The bring your own device (BYOD) movement for more personal control of our computing environment is taking hold. This is less about a mutiny against restrictive IT overlords, and more about comfort and convenience. The consumerization of the workplace where we can use our own phones, tablets and laptops has some positive impacts on productivity and can cut costs.
Our personal phones and devices are often much more capable than the kit that we’re issued by our companies, and today’s applications don’t require as much specialization of our devices. The operating system and computer form factor mean less these days in terms of the work that can be done, particularly as more software moves to the cloud and is accessed through a browser. In the mapping realm, workflows and hardware are embracing this consumerization, but there are still many instances where more professional-grade and all-in-one devices are best.
Over the years, we’ve seen many approaches to augmenting the accuracy of the GPS receivers that are found on the standard smartphone. There have been special docks and antennas, as well as Bluetooth connections to surveying instruments for engineering-grade accuracy. These approaches are still in play, but there are some added options coming to market.
The new Trimble R1 GNSS receiver is a hybrid of the above approaches as it’s small and portable with a wireless Bluetooth connection and even offers post-processing or satellite corrections for sub-meter accuracy. The flexibility and compatibility with a host of devices makes this new option very flexible. There are many benefits from this approach, including its use across your devices and the ability to upgrade devices without impacting accuracy. The support for multiple satellite constellations, including GPS, GLONASS, Galileo and BeiDou, adds to the accuracy and makes today’s receivers truly global.
The applications for this sub-meter accuracy are considerable, but it doesn’t hit all of the field data collection uses. In the urban realm, this level of accuracy is fine for collecting such things as sign or tree inventories and attributes where precise location isn’t needed. If the intent is an accurate map of stormwater or other engineering-grade information where accuracy is important for the modeling of conditions and simulation of performance, then you’d want to upgrade to centimeter-level accuracy.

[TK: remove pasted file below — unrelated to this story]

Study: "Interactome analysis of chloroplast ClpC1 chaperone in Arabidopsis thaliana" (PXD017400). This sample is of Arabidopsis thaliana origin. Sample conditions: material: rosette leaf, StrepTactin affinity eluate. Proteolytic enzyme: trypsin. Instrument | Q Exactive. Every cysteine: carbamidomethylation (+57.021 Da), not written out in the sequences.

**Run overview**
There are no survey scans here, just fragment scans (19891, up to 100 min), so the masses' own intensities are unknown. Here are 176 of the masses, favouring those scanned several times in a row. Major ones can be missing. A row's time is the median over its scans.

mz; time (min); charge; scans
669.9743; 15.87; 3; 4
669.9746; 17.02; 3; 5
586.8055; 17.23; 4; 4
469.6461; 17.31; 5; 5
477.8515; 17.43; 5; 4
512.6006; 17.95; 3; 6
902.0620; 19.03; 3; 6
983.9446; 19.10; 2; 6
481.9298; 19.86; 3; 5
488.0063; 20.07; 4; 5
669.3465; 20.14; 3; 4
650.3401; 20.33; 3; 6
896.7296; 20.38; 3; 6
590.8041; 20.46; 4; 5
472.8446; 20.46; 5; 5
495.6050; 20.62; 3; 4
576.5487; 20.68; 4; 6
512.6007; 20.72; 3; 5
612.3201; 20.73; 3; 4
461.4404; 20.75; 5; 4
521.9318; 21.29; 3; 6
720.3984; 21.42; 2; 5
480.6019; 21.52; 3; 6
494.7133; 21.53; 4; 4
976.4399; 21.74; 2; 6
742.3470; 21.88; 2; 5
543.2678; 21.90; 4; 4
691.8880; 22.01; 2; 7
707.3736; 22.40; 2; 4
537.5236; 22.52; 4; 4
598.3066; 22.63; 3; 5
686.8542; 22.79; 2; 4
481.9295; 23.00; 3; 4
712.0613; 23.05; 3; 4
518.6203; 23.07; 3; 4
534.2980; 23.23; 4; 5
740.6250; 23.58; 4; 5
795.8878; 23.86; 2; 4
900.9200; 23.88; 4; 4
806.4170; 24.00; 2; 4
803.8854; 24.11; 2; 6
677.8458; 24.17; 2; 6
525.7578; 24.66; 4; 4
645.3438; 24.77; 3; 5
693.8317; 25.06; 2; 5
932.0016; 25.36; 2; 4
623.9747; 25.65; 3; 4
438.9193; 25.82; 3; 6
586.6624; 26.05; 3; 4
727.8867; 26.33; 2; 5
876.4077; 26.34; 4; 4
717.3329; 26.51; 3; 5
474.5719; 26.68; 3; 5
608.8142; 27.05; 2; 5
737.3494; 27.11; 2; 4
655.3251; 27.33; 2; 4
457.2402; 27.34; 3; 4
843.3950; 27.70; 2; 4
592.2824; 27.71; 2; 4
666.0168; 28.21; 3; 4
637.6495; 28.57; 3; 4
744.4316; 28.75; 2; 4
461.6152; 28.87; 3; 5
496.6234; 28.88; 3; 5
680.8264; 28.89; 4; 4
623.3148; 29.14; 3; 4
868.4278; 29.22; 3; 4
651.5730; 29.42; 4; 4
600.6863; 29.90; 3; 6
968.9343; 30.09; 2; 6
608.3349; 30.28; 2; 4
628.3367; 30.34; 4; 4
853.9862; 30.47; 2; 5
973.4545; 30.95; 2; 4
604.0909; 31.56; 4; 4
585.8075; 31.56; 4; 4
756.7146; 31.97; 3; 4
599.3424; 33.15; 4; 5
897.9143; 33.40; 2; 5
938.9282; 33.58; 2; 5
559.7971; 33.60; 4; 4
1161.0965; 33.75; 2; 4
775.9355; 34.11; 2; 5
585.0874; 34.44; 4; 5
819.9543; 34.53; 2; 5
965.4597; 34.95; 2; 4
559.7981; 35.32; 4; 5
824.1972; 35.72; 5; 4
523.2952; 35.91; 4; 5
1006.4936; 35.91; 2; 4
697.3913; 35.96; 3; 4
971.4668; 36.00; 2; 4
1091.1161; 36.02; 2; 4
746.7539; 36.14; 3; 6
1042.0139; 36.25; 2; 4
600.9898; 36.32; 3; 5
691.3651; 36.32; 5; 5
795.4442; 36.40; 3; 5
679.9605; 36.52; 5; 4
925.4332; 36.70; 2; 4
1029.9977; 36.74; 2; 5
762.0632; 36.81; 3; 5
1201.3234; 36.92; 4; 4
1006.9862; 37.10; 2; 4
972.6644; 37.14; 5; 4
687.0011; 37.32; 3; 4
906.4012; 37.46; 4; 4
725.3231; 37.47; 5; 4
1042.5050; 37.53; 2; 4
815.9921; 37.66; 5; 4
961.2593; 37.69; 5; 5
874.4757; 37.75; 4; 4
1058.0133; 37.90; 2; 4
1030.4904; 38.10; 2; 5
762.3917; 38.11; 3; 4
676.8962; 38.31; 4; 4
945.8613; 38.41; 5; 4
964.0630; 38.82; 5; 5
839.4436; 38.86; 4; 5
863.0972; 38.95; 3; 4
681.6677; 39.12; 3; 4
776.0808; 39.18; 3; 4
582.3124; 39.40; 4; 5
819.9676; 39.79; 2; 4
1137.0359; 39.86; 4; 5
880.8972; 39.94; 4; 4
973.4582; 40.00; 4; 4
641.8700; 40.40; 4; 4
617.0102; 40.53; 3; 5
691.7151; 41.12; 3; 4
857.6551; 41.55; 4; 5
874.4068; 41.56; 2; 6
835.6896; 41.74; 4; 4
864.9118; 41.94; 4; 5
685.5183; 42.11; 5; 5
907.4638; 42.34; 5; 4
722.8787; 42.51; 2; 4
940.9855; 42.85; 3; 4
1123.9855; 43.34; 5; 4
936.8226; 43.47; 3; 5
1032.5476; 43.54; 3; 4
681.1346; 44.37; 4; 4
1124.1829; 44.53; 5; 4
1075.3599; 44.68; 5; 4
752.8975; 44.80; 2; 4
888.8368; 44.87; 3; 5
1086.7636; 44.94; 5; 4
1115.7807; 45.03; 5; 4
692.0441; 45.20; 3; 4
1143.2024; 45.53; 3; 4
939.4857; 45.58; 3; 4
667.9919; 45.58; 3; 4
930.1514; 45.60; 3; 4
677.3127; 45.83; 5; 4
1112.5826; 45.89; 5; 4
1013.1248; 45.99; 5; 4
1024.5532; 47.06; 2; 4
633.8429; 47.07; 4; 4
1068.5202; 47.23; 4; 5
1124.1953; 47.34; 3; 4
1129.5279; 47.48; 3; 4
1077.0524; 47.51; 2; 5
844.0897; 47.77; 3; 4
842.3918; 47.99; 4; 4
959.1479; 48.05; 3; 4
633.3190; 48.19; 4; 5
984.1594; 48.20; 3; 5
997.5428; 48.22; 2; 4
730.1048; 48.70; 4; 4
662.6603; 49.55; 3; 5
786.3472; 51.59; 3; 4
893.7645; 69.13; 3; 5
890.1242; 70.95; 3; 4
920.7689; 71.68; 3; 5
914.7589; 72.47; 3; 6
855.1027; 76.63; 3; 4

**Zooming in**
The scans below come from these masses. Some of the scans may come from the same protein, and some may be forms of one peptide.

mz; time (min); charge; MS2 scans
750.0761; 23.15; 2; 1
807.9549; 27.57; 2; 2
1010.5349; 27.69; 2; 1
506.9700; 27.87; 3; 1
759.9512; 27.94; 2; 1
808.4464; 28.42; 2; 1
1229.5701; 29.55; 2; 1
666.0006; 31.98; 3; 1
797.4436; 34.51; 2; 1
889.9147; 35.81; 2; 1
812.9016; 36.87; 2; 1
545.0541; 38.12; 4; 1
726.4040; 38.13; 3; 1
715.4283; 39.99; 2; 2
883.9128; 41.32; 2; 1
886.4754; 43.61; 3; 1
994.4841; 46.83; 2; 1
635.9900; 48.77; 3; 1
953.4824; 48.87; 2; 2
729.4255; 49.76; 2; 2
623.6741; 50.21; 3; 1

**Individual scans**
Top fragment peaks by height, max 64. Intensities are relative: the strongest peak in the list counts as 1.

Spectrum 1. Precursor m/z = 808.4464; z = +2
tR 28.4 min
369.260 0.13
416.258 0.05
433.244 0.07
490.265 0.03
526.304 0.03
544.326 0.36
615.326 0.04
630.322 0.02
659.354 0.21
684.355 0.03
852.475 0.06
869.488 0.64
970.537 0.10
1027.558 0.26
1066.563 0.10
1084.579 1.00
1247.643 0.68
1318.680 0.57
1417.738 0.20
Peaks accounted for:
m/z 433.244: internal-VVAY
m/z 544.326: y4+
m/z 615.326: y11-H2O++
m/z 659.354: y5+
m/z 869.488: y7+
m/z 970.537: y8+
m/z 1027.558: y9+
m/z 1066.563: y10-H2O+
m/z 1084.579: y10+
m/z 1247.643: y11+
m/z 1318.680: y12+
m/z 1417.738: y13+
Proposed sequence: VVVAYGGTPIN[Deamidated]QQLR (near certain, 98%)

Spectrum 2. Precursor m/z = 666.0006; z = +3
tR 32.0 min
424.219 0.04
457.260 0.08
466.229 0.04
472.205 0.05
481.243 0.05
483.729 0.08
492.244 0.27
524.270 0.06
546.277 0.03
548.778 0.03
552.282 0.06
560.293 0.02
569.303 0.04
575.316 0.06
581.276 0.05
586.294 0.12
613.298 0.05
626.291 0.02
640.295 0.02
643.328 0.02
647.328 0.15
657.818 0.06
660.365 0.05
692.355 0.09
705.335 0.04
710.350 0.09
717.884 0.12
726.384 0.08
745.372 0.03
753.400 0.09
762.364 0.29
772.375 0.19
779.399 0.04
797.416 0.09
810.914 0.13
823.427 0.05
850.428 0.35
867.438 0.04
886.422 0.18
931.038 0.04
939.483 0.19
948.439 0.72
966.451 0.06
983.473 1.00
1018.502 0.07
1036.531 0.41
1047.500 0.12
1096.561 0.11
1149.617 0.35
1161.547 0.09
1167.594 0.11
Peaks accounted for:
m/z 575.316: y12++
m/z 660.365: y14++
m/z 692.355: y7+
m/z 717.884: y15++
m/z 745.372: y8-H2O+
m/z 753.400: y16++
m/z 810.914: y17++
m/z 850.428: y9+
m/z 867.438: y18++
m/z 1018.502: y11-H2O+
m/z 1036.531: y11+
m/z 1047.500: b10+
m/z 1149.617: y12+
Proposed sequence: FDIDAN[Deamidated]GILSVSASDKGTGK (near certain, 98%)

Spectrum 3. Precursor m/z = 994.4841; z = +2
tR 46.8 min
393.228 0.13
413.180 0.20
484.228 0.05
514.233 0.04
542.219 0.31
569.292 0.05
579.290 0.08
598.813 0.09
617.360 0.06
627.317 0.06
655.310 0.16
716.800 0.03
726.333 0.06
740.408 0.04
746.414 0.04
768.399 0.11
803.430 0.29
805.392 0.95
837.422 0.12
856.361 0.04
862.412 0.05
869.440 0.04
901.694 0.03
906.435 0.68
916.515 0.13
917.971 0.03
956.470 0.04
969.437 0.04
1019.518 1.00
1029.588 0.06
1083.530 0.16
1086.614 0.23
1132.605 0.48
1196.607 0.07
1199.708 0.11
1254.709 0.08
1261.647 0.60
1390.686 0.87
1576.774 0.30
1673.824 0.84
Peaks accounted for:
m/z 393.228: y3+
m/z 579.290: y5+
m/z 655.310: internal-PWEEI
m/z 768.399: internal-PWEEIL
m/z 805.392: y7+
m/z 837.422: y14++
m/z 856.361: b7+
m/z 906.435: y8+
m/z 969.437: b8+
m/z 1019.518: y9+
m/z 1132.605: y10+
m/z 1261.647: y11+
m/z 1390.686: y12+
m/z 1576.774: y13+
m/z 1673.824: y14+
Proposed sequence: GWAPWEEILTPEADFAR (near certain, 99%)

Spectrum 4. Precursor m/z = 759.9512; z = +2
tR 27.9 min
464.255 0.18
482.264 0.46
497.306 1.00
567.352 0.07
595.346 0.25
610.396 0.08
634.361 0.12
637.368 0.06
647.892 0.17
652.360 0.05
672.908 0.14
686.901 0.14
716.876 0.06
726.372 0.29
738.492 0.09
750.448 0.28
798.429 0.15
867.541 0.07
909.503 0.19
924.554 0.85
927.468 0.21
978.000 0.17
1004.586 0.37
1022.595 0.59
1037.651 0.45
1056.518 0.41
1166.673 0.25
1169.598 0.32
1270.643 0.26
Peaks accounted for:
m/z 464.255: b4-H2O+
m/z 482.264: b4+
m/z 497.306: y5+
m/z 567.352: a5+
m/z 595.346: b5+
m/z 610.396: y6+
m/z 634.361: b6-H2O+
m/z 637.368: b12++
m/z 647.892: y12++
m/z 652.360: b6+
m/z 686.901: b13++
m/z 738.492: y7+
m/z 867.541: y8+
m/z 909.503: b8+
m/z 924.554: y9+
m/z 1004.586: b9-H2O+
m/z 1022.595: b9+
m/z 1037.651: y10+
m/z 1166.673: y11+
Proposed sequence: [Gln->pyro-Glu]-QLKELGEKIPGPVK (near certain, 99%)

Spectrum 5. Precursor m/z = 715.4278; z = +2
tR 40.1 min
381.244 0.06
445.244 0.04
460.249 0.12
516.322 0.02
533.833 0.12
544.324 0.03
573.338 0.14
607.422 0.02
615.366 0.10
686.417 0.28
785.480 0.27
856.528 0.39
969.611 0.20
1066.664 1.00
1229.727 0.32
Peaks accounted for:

This distinction between mapping-grade and engineering-grade continues to be useful and important when selecting the right hardware mix, but the barrier is slowly being chipped away at due to better connectivity to high-speed communication networks and more capable handheld devices. The field data collection that we can do these days with lightweight and high-performing handhelds, tablets and laptops is much better than just a few years ago. This continuum of greater performance that brings the office to the field is ongoing, and we can expect greater improvements in accuracy thanks to the coming of consumer-oriented augmented reality applications.
There are several further distinctions between the consumer-grade devices and professional dedicated mapping data collection devices on the market. One of the biggest is how rugged they are to stand up to drops and weather out in the field. Productivity in rough rural conditions requires another level of hardening above what’s available to consumers even beyond custom cases. If you’re going to require good performance in the heat and cold and wet conditions, there are rugged options out there that can handle it all.
When calculating the extra spend on rugged devices, there may be instances where replacement needs to be weighed against the higher cost of ruggedization. Again, you’ll need to assess conditions and the requirement of toughness, weighed against accessibility to an outlet that sells a replacement device. When the Apple Store is around the corner, it places less of a burden on a fully rugged solution.
The BYOD movement is an important progression of computers in the workplace that fit our individual choices and the way that we want to work. There is a degree of added trust required to allow for an individual’s preference out in the field, but if the outcome is better collection, more productivity and a happier worker, then this movement cannot be stopped. We can expect more vendors to jump into the gap between consumer and professional-grade devices to increase our options while reducing the costs.